THE BAD LIEUTENANT: PORT OF CALL -- NEW ORLEANS
What a whackadoodle movie. You don't realize it until halfway through, but it's actually a brilliant, inspired brand of crazy. Nicolas Cage is a good cop with a problem: his addiction to coke, heroin, Vicodin, crack, gambling, and...I don't know, weird shit? I don't want to ruin the surprise of the outrageous things he does to see justice done, and so I also suggest you forget what you saw in the trailer -- it does not, thank God, ruin most of the awesome stuff, but the whole thing should be seen with fresh eyes.
Throughout the film, we see what attracts the increasingly unhinged Cage to his vices, which is a welcome relief from the moralizing of "gritty" films not made by Werner Herzog. Because, really, if we don't find it fun and awesome until the consequences, how can we identify with the character? Cage is fantastic, supported by fine performances by XZibit, Jennifer Coolidge and Brad Dourif, but especially by a career-best turn from Eva Mendes as the Lieutenant's addict prostitute girlfriend. What a kick-ass film.
WORLD'S GREATEST DAD
It's fucked up, yet....heartwarming? Robin Williams reminds us why we loved him, playing a teacher and struggling author with an ungrateful, idiot son (Daryl Sabara) and a hot teacher girlfriend (Alexie Gilmore). An indictment against the fad of grieving, World's Greatest Dad has a scathingly funny script and great performances from Williams, Gilmore and Sabara. It does suffer, though, from a distractingly persistent soundtrack, an unfunny parody of an Oprah-esque talk show, and a subplot involving a neighbor who likes zombie movies and pot brownies. OK, full disclosure: I fell asleep for a portion of it, so I couldn't completely connect with the characters anyway. Worth the rental.
Great set-up, rushed climax. Tobey Maguire is mostly great as a soldier who goes MIA in Iraq, comes back home after being declared dead, then has to readjust to civilian life while shouldering a terrible burden. Jake Gyllenhaal is subtly good as his paroled brother who tries to do right by his sister-in-law in his brother's absence. Natalie Portman gives another great performance as the devoted wife, then widow who starts getting close to her brother-in-law, then wife who wants to get close to her increasingly unsettled husband.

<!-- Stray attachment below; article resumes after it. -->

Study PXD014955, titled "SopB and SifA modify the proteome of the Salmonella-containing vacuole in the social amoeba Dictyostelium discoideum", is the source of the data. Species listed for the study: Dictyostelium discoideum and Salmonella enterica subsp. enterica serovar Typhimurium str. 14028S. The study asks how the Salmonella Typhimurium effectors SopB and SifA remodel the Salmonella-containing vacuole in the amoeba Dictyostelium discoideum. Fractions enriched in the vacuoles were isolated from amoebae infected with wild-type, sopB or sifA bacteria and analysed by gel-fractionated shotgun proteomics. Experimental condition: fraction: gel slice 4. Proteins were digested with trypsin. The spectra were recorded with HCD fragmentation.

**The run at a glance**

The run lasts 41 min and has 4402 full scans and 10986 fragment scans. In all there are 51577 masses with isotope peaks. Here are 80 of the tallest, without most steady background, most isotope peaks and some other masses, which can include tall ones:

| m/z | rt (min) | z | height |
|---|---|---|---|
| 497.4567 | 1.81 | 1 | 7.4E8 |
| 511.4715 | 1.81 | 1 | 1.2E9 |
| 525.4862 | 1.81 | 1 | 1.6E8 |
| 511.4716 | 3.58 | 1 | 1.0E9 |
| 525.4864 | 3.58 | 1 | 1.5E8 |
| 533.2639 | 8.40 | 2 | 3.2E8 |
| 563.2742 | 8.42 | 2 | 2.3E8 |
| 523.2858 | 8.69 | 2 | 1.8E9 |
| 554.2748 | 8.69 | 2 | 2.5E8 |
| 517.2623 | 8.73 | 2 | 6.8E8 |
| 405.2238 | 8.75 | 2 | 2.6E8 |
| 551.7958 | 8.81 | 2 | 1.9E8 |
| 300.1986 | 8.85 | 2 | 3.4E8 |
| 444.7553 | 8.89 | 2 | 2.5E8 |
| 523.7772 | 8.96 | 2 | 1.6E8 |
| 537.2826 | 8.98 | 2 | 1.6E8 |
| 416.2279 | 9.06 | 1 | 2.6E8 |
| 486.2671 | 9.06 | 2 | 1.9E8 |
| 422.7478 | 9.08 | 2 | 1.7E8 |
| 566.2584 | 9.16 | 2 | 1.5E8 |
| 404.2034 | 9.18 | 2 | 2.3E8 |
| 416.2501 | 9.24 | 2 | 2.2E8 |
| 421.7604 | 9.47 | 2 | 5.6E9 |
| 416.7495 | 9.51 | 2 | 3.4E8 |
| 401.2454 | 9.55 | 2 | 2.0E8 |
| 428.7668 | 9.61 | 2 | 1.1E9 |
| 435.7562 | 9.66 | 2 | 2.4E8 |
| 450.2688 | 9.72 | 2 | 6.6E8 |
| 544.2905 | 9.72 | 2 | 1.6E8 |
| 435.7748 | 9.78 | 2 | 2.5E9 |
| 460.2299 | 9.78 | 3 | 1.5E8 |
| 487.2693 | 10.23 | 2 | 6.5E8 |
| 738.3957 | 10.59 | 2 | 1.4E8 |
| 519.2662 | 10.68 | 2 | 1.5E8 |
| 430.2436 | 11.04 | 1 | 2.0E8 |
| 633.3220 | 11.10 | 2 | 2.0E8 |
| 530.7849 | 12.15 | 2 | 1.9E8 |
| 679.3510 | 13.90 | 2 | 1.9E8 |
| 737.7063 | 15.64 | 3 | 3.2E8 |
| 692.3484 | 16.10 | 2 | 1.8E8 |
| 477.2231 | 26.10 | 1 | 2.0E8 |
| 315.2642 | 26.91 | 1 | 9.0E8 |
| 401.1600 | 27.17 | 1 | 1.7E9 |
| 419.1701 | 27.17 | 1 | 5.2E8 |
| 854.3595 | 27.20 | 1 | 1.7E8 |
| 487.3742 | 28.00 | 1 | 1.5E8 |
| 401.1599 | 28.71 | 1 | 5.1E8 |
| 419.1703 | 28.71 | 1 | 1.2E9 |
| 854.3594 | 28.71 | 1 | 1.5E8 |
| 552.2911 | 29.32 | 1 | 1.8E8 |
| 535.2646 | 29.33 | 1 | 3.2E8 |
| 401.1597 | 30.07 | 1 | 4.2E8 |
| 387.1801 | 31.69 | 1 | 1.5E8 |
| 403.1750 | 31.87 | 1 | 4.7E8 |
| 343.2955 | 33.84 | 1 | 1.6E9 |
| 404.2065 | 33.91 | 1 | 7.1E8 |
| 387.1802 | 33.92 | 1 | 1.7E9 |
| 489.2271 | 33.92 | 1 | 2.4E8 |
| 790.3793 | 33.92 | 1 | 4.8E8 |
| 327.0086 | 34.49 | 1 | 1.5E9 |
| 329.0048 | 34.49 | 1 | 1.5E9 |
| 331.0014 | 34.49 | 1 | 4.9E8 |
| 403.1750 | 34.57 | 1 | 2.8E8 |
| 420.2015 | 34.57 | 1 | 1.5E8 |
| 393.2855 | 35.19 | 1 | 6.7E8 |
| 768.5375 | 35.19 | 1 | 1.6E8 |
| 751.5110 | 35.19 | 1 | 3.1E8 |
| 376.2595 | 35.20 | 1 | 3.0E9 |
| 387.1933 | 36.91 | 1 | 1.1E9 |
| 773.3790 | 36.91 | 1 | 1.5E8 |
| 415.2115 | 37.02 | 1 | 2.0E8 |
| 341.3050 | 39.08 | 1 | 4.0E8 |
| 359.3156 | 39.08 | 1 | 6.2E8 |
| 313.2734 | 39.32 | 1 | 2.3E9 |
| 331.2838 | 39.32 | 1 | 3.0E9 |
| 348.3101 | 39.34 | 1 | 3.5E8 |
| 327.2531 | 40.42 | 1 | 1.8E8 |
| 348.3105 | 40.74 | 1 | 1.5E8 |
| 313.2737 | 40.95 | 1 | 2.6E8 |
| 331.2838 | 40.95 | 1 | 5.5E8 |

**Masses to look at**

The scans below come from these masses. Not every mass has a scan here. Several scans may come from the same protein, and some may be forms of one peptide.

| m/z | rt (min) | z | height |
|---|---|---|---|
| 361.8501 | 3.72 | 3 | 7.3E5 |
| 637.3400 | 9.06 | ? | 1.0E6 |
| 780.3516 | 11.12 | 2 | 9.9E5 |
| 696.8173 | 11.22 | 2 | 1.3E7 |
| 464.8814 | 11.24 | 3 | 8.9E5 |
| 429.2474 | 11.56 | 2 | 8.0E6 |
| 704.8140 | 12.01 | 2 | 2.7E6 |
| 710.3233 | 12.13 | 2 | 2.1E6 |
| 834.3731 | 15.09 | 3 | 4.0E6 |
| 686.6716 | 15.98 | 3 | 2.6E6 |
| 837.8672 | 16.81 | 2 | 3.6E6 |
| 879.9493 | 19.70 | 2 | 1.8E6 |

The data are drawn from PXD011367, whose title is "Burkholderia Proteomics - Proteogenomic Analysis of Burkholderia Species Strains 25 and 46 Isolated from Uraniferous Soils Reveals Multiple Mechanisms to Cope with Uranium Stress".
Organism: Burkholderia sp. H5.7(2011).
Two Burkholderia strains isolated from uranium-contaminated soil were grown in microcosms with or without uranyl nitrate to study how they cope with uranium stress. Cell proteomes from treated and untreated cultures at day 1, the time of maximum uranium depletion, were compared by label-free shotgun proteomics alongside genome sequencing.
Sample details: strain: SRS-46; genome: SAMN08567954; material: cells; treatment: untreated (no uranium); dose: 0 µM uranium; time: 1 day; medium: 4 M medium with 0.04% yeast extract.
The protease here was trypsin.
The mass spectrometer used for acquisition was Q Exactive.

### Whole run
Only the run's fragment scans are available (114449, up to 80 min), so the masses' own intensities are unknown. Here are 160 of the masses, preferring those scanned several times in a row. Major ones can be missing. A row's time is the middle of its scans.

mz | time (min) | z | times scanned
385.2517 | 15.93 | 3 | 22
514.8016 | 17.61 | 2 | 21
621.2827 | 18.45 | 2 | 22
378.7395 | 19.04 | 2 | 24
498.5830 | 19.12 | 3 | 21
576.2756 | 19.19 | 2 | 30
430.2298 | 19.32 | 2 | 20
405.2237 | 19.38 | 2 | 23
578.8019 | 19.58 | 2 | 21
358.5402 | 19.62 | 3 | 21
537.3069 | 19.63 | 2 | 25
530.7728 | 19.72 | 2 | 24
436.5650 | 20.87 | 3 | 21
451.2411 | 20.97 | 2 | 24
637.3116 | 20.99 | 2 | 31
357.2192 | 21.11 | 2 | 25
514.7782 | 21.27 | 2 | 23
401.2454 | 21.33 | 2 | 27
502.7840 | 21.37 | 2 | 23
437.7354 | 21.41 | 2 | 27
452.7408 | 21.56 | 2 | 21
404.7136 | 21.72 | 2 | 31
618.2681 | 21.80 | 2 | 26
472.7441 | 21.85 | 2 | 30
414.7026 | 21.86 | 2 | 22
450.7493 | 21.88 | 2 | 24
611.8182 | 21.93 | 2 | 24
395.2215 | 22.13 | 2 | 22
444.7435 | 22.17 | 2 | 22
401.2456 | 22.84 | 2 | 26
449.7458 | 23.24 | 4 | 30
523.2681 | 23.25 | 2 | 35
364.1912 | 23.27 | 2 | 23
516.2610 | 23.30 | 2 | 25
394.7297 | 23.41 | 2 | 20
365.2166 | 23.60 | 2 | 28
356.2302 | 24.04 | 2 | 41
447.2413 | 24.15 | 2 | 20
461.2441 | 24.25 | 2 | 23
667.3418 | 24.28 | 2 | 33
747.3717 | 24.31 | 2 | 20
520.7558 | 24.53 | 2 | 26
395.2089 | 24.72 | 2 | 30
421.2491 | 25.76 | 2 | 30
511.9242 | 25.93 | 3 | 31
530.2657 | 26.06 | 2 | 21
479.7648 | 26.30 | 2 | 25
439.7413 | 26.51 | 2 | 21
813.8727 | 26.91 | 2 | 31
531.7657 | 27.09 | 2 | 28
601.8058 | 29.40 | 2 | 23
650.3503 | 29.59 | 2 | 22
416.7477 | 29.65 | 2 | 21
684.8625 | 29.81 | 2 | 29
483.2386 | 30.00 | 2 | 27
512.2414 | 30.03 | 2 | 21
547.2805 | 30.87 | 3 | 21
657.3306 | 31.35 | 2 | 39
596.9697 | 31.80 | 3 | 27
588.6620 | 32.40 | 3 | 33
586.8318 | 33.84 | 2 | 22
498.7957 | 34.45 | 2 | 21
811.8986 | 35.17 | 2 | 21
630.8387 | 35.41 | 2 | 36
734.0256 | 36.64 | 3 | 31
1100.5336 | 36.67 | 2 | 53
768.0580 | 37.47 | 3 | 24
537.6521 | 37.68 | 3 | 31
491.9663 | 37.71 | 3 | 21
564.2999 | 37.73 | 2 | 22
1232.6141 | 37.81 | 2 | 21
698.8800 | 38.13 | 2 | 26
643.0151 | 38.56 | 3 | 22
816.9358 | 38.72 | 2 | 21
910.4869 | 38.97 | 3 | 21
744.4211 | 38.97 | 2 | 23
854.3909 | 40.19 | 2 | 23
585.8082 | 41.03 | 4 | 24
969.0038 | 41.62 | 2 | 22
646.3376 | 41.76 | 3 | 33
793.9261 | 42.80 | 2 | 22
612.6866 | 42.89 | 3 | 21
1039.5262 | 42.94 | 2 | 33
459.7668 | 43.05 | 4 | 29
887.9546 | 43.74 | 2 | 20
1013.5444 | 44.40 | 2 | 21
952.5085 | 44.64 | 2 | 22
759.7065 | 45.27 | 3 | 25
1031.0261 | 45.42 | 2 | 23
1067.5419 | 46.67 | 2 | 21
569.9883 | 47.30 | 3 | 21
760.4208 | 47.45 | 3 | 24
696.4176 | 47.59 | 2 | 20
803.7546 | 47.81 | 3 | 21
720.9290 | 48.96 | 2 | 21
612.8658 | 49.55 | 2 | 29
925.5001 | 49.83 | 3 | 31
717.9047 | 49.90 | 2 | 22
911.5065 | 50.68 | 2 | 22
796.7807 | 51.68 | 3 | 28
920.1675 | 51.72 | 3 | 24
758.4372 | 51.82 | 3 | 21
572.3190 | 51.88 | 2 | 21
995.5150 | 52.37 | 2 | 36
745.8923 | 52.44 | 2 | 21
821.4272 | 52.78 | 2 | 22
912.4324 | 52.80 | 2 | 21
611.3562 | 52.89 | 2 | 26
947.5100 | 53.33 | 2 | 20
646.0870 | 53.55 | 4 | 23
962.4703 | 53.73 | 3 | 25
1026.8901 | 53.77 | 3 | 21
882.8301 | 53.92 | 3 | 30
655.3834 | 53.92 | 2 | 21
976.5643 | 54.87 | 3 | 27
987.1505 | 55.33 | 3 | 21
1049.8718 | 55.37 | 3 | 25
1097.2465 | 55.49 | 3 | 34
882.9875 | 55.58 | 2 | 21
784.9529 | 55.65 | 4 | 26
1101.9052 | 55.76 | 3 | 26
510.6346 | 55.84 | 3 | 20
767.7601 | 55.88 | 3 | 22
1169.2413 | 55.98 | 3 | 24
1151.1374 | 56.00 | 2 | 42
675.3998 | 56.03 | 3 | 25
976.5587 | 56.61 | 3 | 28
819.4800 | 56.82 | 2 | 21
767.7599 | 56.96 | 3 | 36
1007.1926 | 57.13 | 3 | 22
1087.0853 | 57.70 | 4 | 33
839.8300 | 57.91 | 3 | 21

The problem is, the whole sequence involving his return, from the time it happens up to the end, feels rushed and uneven. Maguire is doing a great job before dissolving into hysterics at the film's climax, though God help me he has got the most unsettling crazy eyes. The chemistry between Portman and both her co-stars is excellent, but the subplot with Gyllenhaal's character is dropped too quickly. Sam Shepard, as the father, only gets to bark out phrases like, "Why can't you be more like your brother?" and "Your brother's a real hero" ad nauseum. It's a real shame that the film never satisfyingly explores the relationship of these brothers, since...well...it's the title, isn't it?
It's a really good movie bolstered by great performances and hindered by what feels like an abandoned screenplay. Such a shame, since most of the film is fantastic.